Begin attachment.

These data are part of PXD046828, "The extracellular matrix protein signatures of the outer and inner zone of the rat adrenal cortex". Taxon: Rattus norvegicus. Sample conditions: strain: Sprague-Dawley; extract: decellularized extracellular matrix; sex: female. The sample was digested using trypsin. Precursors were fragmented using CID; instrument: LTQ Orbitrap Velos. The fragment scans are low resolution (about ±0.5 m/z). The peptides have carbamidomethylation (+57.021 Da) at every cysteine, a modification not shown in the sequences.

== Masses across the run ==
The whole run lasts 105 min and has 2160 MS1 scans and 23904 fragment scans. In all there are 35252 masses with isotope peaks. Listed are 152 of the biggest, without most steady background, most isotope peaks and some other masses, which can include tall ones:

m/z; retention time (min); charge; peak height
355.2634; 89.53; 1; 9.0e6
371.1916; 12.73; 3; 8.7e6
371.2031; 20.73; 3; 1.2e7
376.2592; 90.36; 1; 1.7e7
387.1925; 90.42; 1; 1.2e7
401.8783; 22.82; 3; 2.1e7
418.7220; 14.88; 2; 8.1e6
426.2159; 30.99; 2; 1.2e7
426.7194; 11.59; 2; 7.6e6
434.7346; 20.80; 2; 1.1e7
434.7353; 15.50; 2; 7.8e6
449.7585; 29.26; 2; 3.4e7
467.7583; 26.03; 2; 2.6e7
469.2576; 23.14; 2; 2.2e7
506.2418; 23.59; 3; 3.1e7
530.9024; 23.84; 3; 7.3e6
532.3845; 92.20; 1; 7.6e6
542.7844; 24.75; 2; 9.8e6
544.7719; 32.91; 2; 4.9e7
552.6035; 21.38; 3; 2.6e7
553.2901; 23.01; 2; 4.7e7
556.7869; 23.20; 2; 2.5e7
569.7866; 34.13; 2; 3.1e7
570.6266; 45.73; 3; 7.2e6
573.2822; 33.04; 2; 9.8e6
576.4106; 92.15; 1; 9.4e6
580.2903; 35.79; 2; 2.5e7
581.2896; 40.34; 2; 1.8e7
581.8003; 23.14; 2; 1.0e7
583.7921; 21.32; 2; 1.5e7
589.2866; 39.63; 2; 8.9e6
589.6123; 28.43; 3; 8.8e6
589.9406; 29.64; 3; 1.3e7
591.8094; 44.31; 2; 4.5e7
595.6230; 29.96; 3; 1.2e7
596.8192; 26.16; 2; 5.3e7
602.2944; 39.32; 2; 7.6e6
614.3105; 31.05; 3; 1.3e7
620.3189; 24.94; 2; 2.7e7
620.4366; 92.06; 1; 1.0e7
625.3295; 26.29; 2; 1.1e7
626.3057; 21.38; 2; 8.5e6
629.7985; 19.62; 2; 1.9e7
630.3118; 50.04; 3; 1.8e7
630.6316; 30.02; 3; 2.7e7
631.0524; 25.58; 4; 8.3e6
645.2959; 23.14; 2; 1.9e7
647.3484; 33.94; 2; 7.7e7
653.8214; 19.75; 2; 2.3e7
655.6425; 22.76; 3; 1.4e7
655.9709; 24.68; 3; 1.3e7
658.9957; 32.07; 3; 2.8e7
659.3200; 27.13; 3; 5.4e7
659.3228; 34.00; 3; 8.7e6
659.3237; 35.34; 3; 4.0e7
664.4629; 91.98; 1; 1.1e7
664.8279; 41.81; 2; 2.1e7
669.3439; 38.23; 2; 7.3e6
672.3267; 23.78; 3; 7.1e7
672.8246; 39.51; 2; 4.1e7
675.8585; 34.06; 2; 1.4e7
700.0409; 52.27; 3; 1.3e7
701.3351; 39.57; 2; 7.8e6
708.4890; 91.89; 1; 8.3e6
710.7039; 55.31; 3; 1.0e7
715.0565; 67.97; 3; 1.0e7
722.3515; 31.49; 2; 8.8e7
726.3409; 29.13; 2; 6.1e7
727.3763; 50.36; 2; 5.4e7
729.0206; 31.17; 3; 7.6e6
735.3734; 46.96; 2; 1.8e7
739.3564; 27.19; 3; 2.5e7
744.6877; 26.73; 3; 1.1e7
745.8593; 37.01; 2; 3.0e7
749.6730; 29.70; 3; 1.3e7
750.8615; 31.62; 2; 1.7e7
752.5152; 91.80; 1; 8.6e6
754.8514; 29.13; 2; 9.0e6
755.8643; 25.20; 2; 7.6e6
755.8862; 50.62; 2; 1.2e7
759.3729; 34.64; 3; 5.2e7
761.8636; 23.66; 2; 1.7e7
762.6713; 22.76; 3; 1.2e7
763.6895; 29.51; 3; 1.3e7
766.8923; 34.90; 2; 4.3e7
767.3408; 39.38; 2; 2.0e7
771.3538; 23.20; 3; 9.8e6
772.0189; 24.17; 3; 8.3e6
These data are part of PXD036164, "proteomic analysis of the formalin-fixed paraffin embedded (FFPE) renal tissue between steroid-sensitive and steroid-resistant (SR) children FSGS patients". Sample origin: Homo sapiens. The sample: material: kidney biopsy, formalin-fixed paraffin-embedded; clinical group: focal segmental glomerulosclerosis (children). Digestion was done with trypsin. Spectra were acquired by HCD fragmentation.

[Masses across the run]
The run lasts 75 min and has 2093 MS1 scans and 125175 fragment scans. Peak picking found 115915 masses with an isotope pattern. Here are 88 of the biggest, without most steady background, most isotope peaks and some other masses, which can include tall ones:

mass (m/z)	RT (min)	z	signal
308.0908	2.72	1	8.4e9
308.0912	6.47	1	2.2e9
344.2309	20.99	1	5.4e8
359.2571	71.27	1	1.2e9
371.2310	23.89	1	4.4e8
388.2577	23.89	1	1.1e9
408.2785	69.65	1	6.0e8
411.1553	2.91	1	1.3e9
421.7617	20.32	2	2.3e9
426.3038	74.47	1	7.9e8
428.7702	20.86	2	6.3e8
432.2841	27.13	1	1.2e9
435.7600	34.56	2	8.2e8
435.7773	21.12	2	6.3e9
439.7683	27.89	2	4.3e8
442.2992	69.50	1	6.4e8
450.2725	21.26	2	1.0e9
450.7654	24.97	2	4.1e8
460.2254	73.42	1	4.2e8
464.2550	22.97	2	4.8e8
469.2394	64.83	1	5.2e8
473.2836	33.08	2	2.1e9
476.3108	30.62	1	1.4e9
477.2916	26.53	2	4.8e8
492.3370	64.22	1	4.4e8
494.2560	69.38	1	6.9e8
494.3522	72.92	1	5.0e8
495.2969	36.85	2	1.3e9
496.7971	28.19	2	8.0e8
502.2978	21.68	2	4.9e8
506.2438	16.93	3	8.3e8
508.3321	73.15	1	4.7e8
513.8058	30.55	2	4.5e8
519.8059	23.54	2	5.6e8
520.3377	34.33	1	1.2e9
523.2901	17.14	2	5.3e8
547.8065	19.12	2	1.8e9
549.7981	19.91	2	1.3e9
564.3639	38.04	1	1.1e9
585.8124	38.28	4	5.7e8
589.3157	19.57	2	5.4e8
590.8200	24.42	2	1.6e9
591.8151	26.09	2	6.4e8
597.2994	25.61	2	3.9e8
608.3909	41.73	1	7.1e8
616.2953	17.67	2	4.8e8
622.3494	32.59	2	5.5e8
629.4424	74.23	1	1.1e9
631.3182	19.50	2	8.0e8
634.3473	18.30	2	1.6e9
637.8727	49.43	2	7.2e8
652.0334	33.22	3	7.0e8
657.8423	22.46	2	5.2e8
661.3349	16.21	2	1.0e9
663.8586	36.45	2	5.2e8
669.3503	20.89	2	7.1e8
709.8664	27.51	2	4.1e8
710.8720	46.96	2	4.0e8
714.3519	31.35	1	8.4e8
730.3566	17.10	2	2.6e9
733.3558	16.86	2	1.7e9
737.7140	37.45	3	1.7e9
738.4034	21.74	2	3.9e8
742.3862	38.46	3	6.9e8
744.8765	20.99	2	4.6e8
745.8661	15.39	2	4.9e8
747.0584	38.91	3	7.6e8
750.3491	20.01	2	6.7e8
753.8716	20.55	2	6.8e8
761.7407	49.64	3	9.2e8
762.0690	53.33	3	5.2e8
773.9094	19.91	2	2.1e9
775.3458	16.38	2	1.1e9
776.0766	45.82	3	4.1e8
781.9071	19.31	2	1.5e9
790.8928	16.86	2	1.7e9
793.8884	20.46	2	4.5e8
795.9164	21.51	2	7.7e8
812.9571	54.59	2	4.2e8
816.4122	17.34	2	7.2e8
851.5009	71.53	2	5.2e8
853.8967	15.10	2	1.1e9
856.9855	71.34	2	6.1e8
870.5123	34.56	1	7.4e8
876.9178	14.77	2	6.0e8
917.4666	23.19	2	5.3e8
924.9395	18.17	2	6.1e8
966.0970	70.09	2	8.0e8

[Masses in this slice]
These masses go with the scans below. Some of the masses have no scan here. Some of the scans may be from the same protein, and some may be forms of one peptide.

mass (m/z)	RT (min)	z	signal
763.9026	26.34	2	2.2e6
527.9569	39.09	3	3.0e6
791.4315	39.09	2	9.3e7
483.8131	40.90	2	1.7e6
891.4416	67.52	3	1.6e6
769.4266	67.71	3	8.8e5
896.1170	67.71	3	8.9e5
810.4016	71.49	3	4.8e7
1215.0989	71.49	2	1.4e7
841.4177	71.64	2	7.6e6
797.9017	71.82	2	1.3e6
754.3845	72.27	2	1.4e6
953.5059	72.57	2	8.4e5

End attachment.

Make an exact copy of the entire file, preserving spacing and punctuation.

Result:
These data are part of PXD046828, "The extracellular matrix protein signatures of the outer and inner zone of the rat adrenal cortex". Taxon: Rattus norvegicus. Sample conditions: strain: Sprague-Dawley; extract: decellularized extracellular matrix; sex: female. The sample was digested using trypsin. Precursors were fragmented using CID; instrument: LTQ Orbitrap Velos. The fragment scans are low resolution (about ±0.5 m/z). The peptides have carbamidomethylation (+57.021 Da) at every cysteine, a modification not shown in the sequences.

== Masses across the run ==
The whole run lasts 105 min and has 2160 MS1 scans and 23904 fragment scans. In all there are 35252 masses with isotope peaks. Listed are 152 of the biggest, without most steady background, most isotope peaks and some other masses, which can include tall ones:

m/z; retention time (min); charge; peak height
355.2634; 89.53; 1; 9.0e6
371.1916; 12.73; 3; 8.7e6
371.2031; 20.73; 3; 1.2e7
376.2592; 90.36; 1; 1.7e7
387.1925; 90.42; 1; 1.2e7
401.8783; 22.82; 3; 2.1e7
418.7220; 14.88; 2; 8.1e6
426.2159; 30.99; 2; 1.2e7
426.7194; 11.59; 2; 7.6e6
434.7346; 20.80; 2; 1.1e7
434.7353; 15.50; 2; 7.8e6
449.7585; 29.26; 2; 3.4e7
467.7583; 26.03; 2; 2.6e7
469.2576; 23.14; 2; 2.2e7
506.2418; 23.59; 3; 3.1e7
530.9024; 23.84; 3; 7.3e6
532.3845; 92.20; 1; 7.6e6
542.7844; 24.75; 2; 9.8e6
544.7719; 32.91; 2; 4.9e7
552.6035; 21.38; 3; 2.6e7
553.2901; 23.01; 2; 4.7e7
556.7869; 23.20; 2; 2.5e7
569.7866; 34.13; 2; 3.1e7
570.6266; 45.73; 3; 7.2e6
573.2822; 33.04; 2; 9.8e6
576.4106; 92.15; 1; 9.4e6
580.2903; 35.79; 2; 2.5e7
581.2896; 40.34; 2; 1.8e7
581.8003; 23.14; 2; 1.0e7
583.7921; 21.32; 2; 1.5e7
589.2866; 39.63; 2; 8.9e6
589.6123; 28.43; 3; 8.8e6
589.9406; 29.64; 3; 1.3e7
591.8094; 44.31; 2; 4.5e7
595.6230; 29.96; 3; 1.2e7
596.8192; 26.16; 2; 5.3e7
602.2944; 39.32; 2; 7.6e6
614.3105; 31.05; 3; 1.3e7
620.3189; 24.94; 2; 2.7e7
620.4366; 92.06; 1; 1.0e7
625.3295; 26.29; 2; 1.1e7
626.3057; 21.38; 2; 8.5e6
629.7985; 19.62; 2; 1.9e7
630.3118; 50.04; 3; 1.8e7
630.6316; 30.02; 3; 2.7e7
631.0524; 25.58; 4; 8.3e6
645.2959; 23.14; 2; 1.9e7
647.3484; 33.94; 2; 7.7e7
653.8214; 19.75; 2; 2.3e7
655.6425; 22.76; 3; 1.4e7
655.9709; 24.68; 3; 1.3e7
658.9957; 32.07; 3; 2.8e7
659.3200; 27.13; 3; 5.4e7
659.3228; 34.00; 3; 8.7e6
659.3237; 35.34; 3; 4.0e7
664.4629; 91.98; 1; 1.1e7
664.8279; 41.81; 2; 2.1e7
669.3439; 38.23; 2; 7.3e6
672.3267; 23.78; 3; 7.1e7
672.8246; 39.51; 2; 4.1e7
675.8585; 34.06; 2; 1.4e7
700.0409; 52.27; 3; 1.3e7
701.3351; 39.57; 2; 7.8e6
708.4890; 91.89; 1; 8.3e6
710.7039; 55.31; 3; 1.0e7
715.0565; 67.97; 3; 1.0e7
722.3515; 31.49; 2; 8.8e7
726.3409; 29.13; 2; 6.1e7
727.3763; 50.36; 2; 5.4e7
729.0206; 31.17; 3; 7.6e6
735.3734; 46.96; 2; 1.8e7
739.3564; 27.19; 3; 2.5e7
744.6877; 26.73; 3; 1.1e7
745.8593; 37.01; 2; 3.0e7
749.6730; 29.70; 3; 1.3e7
750.8615; 31.62; 2; 1.7e7
752.5152; 91.80; 1; 8.6e6
754.8514; 29.13; 2; 9.0e6
755.8643; 25.20; 2; 7.6e6
755.8862; 50.62; 2; 1.2e7
759.3729; 34.64; 3; 5.2e7
761.8636; 23.66; 2; 1.7e7
762.6713; 22.76; 3; 1.2e7
763.6895; 29.51; 3; 1.3e7
766.8923; 34.90; 2; 4.3e7
767.3408; 39.38; 2; 2.0e7
771.3538; 23.20; 3; 9.8e6
772.0189; 24.17; 3; 8.3e6
These data are part of PXD036164, "proteomic analysis of the formalin-fixed paraffin embedded (FFPE) renal tissue between steroid-sensitive and steroid-resistant (SR) children FSGS patients". Sample origin: Homo sapiens. The sample: material: kidney biopsy, formalin-fixed paraffin-embedded; clinical group: focal segmental glomerulosclerosis (children). Digestion was done with trypsin. Spectra were acquired by HCD fragmentation.

[Masses across the run]
The run lasts 75 min and has 2093 MS1 scans and 125175 fragment scans. Peak picking found 115915 masses with an isotope pattern. Here are 88 of the biggest, without most steady background, most isotope peaks and some other masses, which can include tall ones:

mass (m/z)	RT (min)	z	signal
308.0908	2.72	1	8.4e9
308.0912	6.47	1	2.2e9
344.2309	20.99	1	5.4e8
359.2571	71.27	1	1.2e9
371.2310	23.89	1	4.4e8
388.2577	23.89	1	1.1e9
408.2785	69.65	1	6.0e8
411.1553	2.91	1	1.3e9
421.7617	20.32	2	2.3e9
426.3038	74.47	1	7.9e8
428.7702	20.86	2	6.3e8
432.2841	27.13	1	1.2e9
435.7600	34.56	2	8.2e8
435.7773	21.12	2	6.3e9
439.7683	27.89	2	4.3e8
442.2992	69.50	1	6.4e8
450.2725	21.26	2	1.0e9
450.7654	24.97	2	4.1e8
460.2254	73.42	1	4.2e8
464.2550	22.97	2	4.8e8
469.2394	64.83	1	5.2e8
473.2836	33.08	2	2.1e9
476.3108	30.62	1	1.4e9
477.2916	26.53	2	4.8e8
492.3370	64.22	1	4.4e8
494.2560	69.38	1	6.9e8
494.3522	72.92	1	5.0e8
495.2969	36.85	2	1.3e9
496.7971	28.19	2	8.0e8
502.2978	21.68	2	4.9e8
506.2438	16.93	3	8.3e8
508.3321	73.15	1	4.7e8
513.8058	30.55	2	4.5e8
519.8059	23.54	2	5.6e8
520.3377	34.33	1	1.2e9
523.2901	17.14	2	5.3e8
547.8065	19.12	2	1.8e9
549.7981	19.91	2	1.3e9
564.3639	38.04	1	1.1e9
585.8124	38.28	4	5.7e8
589.3157	19.57	2	5.4e8
590.8200	24.42	2	1.6e9
591.8151	26.09	2	6.4e8
597.2994	25.61	2	3.9e8
608.3909	41.73	1	7.1e8
616.2953	17.67	2	4.8e8
622.3494	32.59	2	5.5e8
629.4424	74.23	1	1.1e9
631.3182	19.50	2	8.0e8
634.3473	18.30	2	1.6e9
637.8727	49.43	2	7.2e8
652.0334	33.22	3	7.0e8
657.8423	22.46	2	5.2e8
661.3349	16.21	2	1.0e9
663.8586	36.45	2	5.2e8
669.3503	20.89	2	7.1e8
709.8664	27.51	2	4.1e8
710.8720	46.96	2	4.0e8
714.3519	31.35	1	8.4e8
730.3566	17.10	2	2.6e9
733.3558	16.86	2	1.7e9
737.7140	37.45	3	1.7e9
738.4034	21.74	2	3.9e8
742.3862	38.46	3	6.9e8
744.8765	20.99	2	4.6e8
745.8661	15.39	2	4.9e8
747.0584	38.91	3	7.6e8
750.3491	20.01	2	6.7e8
753.8716	20.55	2	6.8e8
761.7407	49.64	3	9.2e8
762.0690	53.33	3	5.2e8
773.9094	19.91	2	2.1e9
775.3458	16.38	2	1.1e9
776.0766	45.82	3	4.1e8
781.9071	19.31	2	1.5e9
790.8928	16.86	2	1.7e9
793.8884	20.46	2	4.5e8
795.9164	21.51	2	7.7e8
812.9571	54.59	2	4.2e8
816.4122	17.34	2	7.2e8
851.5009	71.53	2	5.2e8
853.8967	15.10	2	1.1e9
856.9855	71.34	2	6.1e8
870.5123	34.56	1	7.4e8
876.9178	14.77	2	6.0e8
917.4666	23.19	2	5.3e8
924.9395	18.17	2	6.1e8
966.0970	70.09	2	8.0e8

[Masses in this slice]
These masses go with the scans below. Some of the masses have no scan here. Some of the scans may be from the same protein, and some may be forms of one peptide.

mass (m/z)	RT (min)	z	signal
763.9026	26.34	2	2.2e6
527.9569	39.09	3	3.0e6
791.4315	39.09	2	9.3e7
483.8131	40.90	2	1.7e6
891.4416	67.52	3	1.6e6
769.4266	67.71	3	8.8e5
896.1170	67.71	3	8.9e5
810.4016	71.49	3	4.8e7
1215.0989	71.49	2	1.4e7
841.4177	71.64	2	7.6e6
797.9017	71.82	2	1.3e6
754.3845	72.27	2	1.4e6
953.5059	72.57	2	8.4e5